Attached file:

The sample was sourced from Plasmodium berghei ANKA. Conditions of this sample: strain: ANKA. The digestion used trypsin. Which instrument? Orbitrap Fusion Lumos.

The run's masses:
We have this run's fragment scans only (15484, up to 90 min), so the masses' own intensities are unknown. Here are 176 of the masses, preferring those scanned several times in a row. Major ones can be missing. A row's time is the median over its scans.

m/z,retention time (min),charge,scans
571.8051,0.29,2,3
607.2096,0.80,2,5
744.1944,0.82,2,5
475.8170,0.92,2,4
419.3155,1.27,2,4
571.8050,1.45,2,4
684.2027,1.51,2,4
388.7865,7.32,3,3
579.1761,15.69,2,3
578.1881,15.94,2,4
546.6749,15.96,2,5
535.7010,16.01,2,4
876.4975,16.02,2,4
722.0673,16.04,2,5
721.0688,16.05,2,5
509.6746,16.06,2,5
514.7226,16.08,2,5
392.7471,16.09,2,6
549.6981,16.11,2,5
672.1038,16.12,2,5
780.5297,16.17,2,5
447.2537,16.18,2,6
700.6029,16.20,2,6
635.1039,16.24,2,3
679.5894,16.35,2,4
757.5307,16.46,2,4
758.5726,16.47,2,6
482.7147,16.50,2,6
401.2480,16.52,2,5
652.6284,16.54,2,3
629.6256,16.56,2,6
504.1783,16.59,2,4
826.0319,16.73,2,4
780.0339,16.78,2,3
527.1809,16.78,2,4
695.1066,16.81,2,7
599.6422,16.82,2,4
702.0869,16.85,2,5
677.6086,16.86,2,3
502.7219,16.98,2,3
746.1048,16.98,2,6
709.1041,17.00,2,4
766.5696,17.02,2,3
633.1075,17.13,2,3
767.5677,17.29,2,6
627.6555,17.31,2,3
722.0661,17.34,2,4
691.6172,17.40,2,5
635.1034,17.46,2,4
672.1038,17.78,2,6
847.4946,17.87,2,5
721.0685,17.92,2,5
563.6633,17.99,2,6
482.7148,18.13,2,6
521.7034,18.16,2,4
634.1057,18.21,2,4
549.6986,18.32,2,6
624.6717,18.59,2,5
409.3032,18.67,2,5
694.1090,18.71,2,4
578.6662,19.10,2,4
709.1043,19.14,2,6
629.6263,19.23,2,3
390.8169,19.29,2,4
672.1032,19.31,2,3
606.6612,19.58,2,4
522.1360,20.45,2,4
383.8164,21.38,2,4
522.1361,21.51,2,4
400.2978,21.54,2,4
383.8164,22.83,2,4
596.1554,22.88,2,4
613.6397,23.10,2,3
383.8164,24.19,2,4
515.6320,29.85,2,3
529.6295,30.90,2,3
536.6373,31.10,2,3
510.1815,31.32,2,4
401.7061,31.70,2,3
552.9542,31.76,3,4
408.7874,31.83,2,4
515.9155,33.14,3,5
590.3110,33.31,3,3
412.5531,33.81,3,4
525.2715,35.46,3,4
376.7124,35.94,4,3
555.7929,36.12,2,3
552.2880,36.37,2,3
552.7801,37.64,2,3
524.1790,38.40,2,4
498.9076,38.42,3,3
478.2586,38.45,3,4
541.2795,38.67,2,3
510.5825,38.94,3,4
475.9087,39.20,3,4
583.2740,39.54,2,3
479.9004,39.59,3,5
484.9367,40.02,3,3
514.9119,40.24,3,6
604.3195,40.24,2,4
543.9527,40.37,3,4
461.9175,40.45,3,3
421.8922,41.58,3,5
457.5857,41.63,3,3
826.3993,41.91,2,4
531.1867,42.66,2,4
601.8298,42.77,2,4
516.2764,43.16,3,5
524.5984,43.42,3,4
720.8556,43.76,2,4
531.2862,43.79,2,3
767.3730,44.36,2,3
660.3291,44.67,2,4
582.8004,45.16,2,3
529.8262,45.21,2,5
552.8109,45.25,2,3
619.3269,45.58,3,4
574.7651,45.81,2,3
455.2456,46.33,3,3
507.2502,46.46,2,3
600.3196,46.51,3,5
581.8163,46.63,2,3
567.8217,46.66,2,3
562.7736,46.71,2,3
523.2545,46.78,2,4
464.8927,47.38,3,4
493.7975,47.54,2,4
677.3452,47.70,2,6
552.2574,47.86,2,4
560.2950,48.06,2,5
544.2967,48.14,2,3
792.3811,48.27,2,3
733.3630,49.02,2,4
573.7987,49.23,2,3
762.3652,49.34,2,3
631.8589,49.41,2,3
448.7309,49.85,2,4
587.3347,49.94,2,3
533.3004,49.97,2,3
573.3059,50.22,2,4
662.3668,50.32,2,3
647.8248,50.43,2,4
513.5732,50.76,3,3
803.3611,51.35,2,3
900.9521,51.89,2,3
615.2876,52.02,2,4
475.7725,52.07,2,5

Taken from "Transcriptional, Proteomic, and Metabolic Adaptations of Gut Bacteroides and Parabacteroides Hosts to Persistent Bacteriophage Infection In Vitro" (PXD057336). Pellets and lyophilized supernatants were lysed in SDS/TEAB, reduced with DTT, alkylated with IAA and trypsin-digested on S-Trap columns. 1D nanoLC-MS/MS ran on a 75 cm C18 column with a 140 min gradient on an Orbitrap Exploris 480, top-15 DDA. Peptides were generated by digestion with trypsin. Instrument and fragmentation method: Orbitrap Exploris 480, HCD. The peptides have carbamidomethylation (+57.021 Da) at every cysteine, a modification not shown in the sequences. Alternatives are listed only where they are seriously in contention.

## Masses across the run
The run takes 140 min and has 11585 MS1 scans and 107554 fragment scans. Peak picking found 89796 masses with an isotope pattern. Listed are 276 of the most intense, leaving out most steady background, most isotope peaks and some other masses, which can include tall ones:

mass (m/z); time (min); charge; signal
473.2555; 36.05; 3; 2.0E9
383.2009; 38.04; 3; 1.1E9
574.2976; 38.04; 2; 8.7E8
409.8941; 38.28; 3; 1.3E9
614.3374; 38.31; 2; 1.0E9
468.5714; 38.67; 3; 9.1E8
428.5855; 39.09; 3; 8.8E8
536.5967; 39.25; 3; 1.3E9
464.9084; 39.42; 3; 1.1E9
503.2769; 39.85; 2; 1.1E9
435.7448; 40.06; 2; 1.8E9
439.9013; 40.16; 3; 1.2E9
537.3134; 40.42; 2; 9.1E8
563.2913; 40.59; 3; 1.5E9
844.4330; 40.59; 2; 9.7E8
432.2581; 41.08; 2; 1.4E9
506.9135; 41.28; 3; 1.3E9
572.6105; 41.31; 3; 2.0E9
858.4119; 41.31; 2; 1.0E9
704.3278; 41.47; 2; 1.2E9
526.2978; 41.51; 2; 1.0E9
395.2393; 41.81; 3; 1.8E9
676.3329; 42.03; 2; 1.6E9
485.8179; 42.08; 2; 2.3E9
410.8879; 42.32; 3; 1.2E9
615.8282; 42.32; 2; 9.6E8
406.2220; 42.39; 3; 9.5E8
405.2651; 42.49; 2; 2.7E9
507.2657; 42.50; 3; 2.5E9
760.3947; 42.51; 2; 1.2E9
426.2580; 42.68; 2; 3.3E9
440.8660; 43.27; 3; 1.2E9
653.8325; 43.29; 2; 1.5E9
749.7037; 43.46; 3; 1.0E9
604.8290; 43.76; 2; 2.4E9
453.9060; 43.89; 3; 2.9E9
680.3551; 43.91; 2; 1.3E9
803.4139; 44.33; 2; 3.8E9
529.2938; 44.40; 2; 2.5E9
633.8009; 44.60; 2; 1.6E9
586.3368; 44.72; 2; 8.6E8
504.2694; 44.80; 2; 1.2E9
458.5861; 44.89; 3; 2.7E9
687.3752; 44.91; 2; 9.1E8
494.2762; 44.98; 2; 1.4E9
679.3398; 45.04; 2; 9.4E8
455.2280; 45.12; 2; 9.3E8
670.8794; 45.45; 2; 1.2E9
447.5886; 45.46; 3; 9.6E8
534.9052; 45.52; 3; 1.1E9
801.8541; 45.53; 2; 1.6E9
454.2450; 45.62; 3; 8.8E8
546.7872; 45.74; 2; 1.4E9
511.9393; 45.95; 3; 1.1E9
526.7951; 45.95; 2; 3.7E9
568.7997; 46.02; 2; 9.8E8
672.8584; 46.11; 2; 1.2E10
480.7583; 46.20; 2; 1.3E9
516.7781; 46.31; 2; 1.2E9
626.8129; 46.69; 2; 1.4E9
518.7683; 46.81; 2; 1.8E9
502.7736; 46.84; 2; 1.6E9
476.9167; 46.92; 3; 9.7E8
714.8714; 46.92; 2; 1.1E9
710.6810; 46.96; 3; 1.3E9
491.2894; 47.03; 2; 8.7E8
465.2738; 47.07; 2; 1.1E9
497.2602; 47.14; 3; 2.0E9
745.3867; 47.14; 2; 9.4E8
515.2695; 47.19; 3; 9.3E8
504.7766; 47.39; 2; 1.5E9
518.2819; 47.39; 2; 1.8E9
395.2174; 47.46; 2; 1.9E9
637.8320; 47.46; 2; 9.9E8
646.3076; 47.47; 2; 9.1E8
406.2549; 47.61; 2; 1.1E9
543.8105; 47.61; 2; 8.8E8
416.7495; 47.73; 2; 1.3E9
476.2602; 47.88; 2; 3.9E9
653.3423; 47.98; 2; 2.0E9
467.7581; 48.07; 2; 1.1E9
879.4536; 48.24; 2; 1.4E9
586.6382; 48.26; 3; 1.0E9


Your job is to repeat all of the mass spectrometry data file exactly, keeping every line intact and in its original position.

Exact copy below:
The sample was sourced from Plasmodium berghei ANKA. Conditions of this sample: strain: ANKA. The digestion used trypsin. Which instrument? Orbitrap Fusion Lumos.

The run's masses:
We have this run's fragment scans only (15484, up to 90 min), so the masses' own intensities are unknown. Here are 176 of the masses, preferring those scanned several times in a row. Major ones can be missing. A row's time is the median over its scans.

m/z,retention time (min),charge,scans
571.8051,0.29,2,3
607.2096,0.80,2,5
744.1944,0.82,2,5
475.8170,0.92,2,4
419.3155,1.27,2,4
571.8050,1.45,2,4
684.2027,1.51,2,4
388.7865,7.32,3,3
579.1761,15.69,2,3
578.1881,15.94,2,4
546.6749,15.96,2,5
535.7010,16.01,2,4
876.4975,16.02,2,4
722.0673,16.04,2,5
721.0688,16.05,2,5
509.6746,16.06,2,5
514.7226,16.08,2,5
392.7471,16.09,2,6
549.6981,16.11,2,5
672.1038,16.12,2,5
780.5297,16.17,2,5
447.2537,16.18,2,6
700.6029,16.20,2,6
635.1039,16.24,2,3
679.5894,16.35,2,4
757.5307,16.46,2,4
758.5726,16.47,2,6
482.7147,16.50,2,6
401.2480,16.52,2,5
652.6284,16.54,2,3
629.6256,16.56,2,6
504.1783,16.59,2,4
826.0319,16.73,2,4
780.0339,16.78,2,3
527.1809,16.78,2,4
695.1066,16.81,2,7
599.6422,16.82,2,4
702.0869,16.85,2,5
677.6086,16.86,2,3
502.7219,16.98,2,3
746.1048,16.98,2,6
709.1041,17.00,2,4
766.5696,17.02,2,3
633.1075,17.13,2,3
767.5677,17.29,2,6
627.6555,17.31,2,3
722.0661,17.34,2,4
691.6172,17.40,2,5
635.1034,17.46,2,4
672.1038,17.78,2,6
847.4946,17.87,2,5
721.0685,17.92,2,5
563.6633,17.99,2,6
482.7148,18.13,2,6
521.7034,18.16,2,4
634.1057,18.21,2,4
549.6986,18.32,2,6
624.6717,18.59,2,5
409.3032,18.67,2,5
694.1090,18.71,2,4
578.6662,19.10,2,4
709.1043,19.14,2,6
629.6263,19.23,2,3
390.8169,19.29,2,4
672.1032,19.31,2,3
606.6612,19.58,2,4
522.1360,20.45,2,4
383.8164,21.38,2,4
522.1361,21.51,2,4
400.2978,21.54,2,4
383.8164,22.83,2,4
596.1554,22.88,2,4
613.6397,23.10,2,3
383.8164,24.19,2,4
515.6320,29.85,2,3
529.6295,30.90,2,3
536.6373,31.10,2,3
510.1815,31.32,2,4
401.7061,31.70,2,3
552.9542,31.76,3,4
408.7874,31.83,2,4
515.9155,33.14,3,5
590.3110,33.31,3,3
412.5531,33.81,3,4
525.2715,35.46,3,4
376.7124,35.94,4,3
555.7929,36.12,2,3
552.2880,36.37,2,3
552.7801,37.64,2,3
524.1790,38.40,2,4
498.9076,38.42,3,3
478.2586,38.45,3,4
541.2795,38.67,2,3
510.5825,38.94,3,4
475.9087,39.20,3,4
583.2740,39.54,2,3
479.9004,39.59,3,5
484.9367,40.02,3,3
514.9119,40.24,3,6
604.3195,40.24,2,4
543.9527,40.37,3,4
461.9175,40.45,3,3
421.8922,41.58,3,5
457.5857,41.63,3,3
826.3993,41.91,2,4
531.1867,42.66,2,4
601.8298,42.77,2,4
516.2764,43.16,3,5
524.5984,43.42,3,4
720.8556,43.76,2,4
531.2862,43.79,2,3
767.3730,44.36,2,3
660.3291,44.67,2,4
582.8004,45.16,2,3
529.8262,45.21,2,5
552.8109,45.25,2,3
619.3269,45.58,3,4
574.7651,45.81,2,3
455.2456,46.33,3,3
507.2502,46.46,2,3
600.3196,46.51,3,5
581.8163,46.63,2,3
567.8217,46.66,2,3
562.7736,46.71,2,3
523.2545,46.78,2,4
464.8927,47.38,3,4
493.7975,47.54,2,4
677.3452,47.70,2,6
552.2574,47.86,2,4
560.2950,48.06,2,5
544.2967,48.14,2,3
792.3811,48.27,2,3
733.3630,49.02,2,4
573.7987,49.23,2,3
762.3652,49.34,2,3
631.8589,49.41,2,3
448.7309,49.85,2,4
587.3347,49.94,2,3
533.3004,49.97,2,3
573.3059,50.22,2,4
662.3668,50.32,2,3
647.8248,50.43,2,4
513.5732,50.76,3,3
803.3611,51.35,2,3
900.9521,51.89,2,3
615.2876,52.02,2,4
475.7725,52.07,2,5

Taken from "Transcriptional, Proteomic, and Metabolic Adaptations of Gut Bacteroides and Parabacteroides Hosts to Persistent Bacteriophage Infection In Vitro" (PXD057336). Pellets and lyophilized supernatants were lysed in SDS/TEAB, reduced with DTT, alkylated with IAA and trypsin-digested on S-Trap columns. 1D nanoLC-MS/MS ran on a 75 cm C18 column with a 140 min gradient on an Orbitrap Exploris 480, top-15 DDA. Peptides were generated by digestion with trypsin. Instrument and fragmentation method: Orbitrap Exploris 480, HCD. The peptides have carbamidomethylation (+57.021 Da) at every cysteine, a modification not shown in the sequences. Alternatives are listed only where they are seriously in contention.

## Masses across the run
The run takes 140 min and has 11585 MS1 scans and 107554 fragment scans. Peak picking found 89796 masses with an isotope pattern. Listed are 276 of the most intense, leaving out most steady background, most isotope peaks and some other masses, which can include tall ones:

mass (m/z); time (min); charge; signal
473.2555; 36.05; 3; 2.0E9
383.2009; 38.04; 3; 1.1E9
574.2976; 38.04; 2; 8.7E8
409.8941; 38.28; 3; 1.3E9
614.3374; 38.31; 2; 1.0E9
468.5714; 38.67; 3; 9.1E8
428.5855; 39.09; 3; 8.8E8
536.5967; 39.25; 3; 1.3E9
464.9084; 39.42; 3; 1.1E9
503.2769; 39.85; 2; 1.1E9
435.7448; 40.06; 2; 1.8E9
439.9013; 40.16; 3; 1.2E9
537.3134; 40.42; 2; 9.1E8
563.2913; 40.59; 3; 1.5E9
844.4330; 40.59; 2; 9.7E8
432.2581; 41.08; 2; 1.4E9
506.9135; 41.28; 3; 1.3E9
572.6105; 41.31; 3; 2.0E9
858.4119; 41.31; 2; 1.0E9
704.3278; 41.47; 2; 1.2E9
526.2978; 41.51; 2; 1.0E9
395.2393; 41.81; 3; 1.8E9
676.3329; 42.03; 2; 1.6E9
485.8179; 42.08; 2; 2.3E9
410.8879; 42.32; 3; 1.2E9
615.8282; 42.32; 2; 9.6E8
406.2220; 42.39; 3; 9.5E8
405.2651; 42.49; 2; 2.7E9
507.2657; 42.50; 3; 2.5E9
760.3947; 42.51; 2; 1.2E9
426.2580; 42.68; 2; 3.3E9
440.8660; 43.27; 3; 1.2E9
653.8325; 43.29; 2; 1.5E9
749.7037; 43.46; 3; 1.0E9
604.8290; 43.76; 2; 2.4E9
453.9060; 43.89; 3; 2.9E9
680.3551; 43.91; 2; 1.3E9
803.4139; 44.33; 2; 3.8E9
529.2938; 44.40; 2; 2.5E9
633.8009; 44.60; 2; 1.6E9
586.3368; 44.72; 2; 8.6E8
504.2694; 44.80; 2; 1.2E9
458.5861; 44.89; 3; 2.7E9
687.3752; 44.91; 2; 9.1E8
494.2762; 44.98; 2; 1.4E9
679.3398; 45.04; 2; 9.4E8
455.2280; 45.12; 2; 9.3E8
670.8794; 45.45; 2; 1.2E9
447.5886; 45.46; 3; 9.6E8
534.9052; 45.52; 3; 1.1E9
801.8541; 45.53; 2; 1.6E9
454.2450; 45.62; 3; 8.8E8
546.7872; 45.74; 2; 1.4E9
511.9393; 45.95; 3; 1.1E9
526.7951; 45.95; 2; 3.7E9
568.7997; 46.02; 2; 9.8E8
672.8584; 46.11; 2; 1.2E10
480.7583; 46.20; 2; 1.3E9
516.7781; 46.31; 2; 1.2E9
626.8129; 46.69; 2; 1.4E9
518.7683; 46.81; 2; 1.8E9
502.7736; 46.84; 2; 1.6E9
476.9167; 46.92; 3; 9.7E8
714.8714; 46.92; 2; 1.1E9
710.6810; 46.96; 3; 1.3E9
491.2894; 47.03; 2; 8.7E8
465.2738; 47.07; 2; 1.1E9
497.2602; 47.14; 3; 2.0E9
745.3867; 47.14; 2; 9.4E8
515.2695; 47.19; 3; 9.3E8
504.7766; 47.39; 2; 1.5E9
518.2819; 47.39; 2; 1.8E9
395.2174; 47.46; 2; 1.9E9
637.8320; 47.46; 2; 9.9E8
646.3076; 47.47; 2; 9.1E8
406.2549; 47.61; 2; 1.1E9
543.8105; 47.61; 2; 8.8E8
416.7495; 47.73; 2; 1.3E9
476.2602; 47.88; 2; 3.9E9
653.3423; 47.98; 2; 2.0E9
467.7581; 48.07; 2; 1.1E9
879.4536; 48.24; 2; 1.4E9
586.6382; 48.26; 3; 1.0E9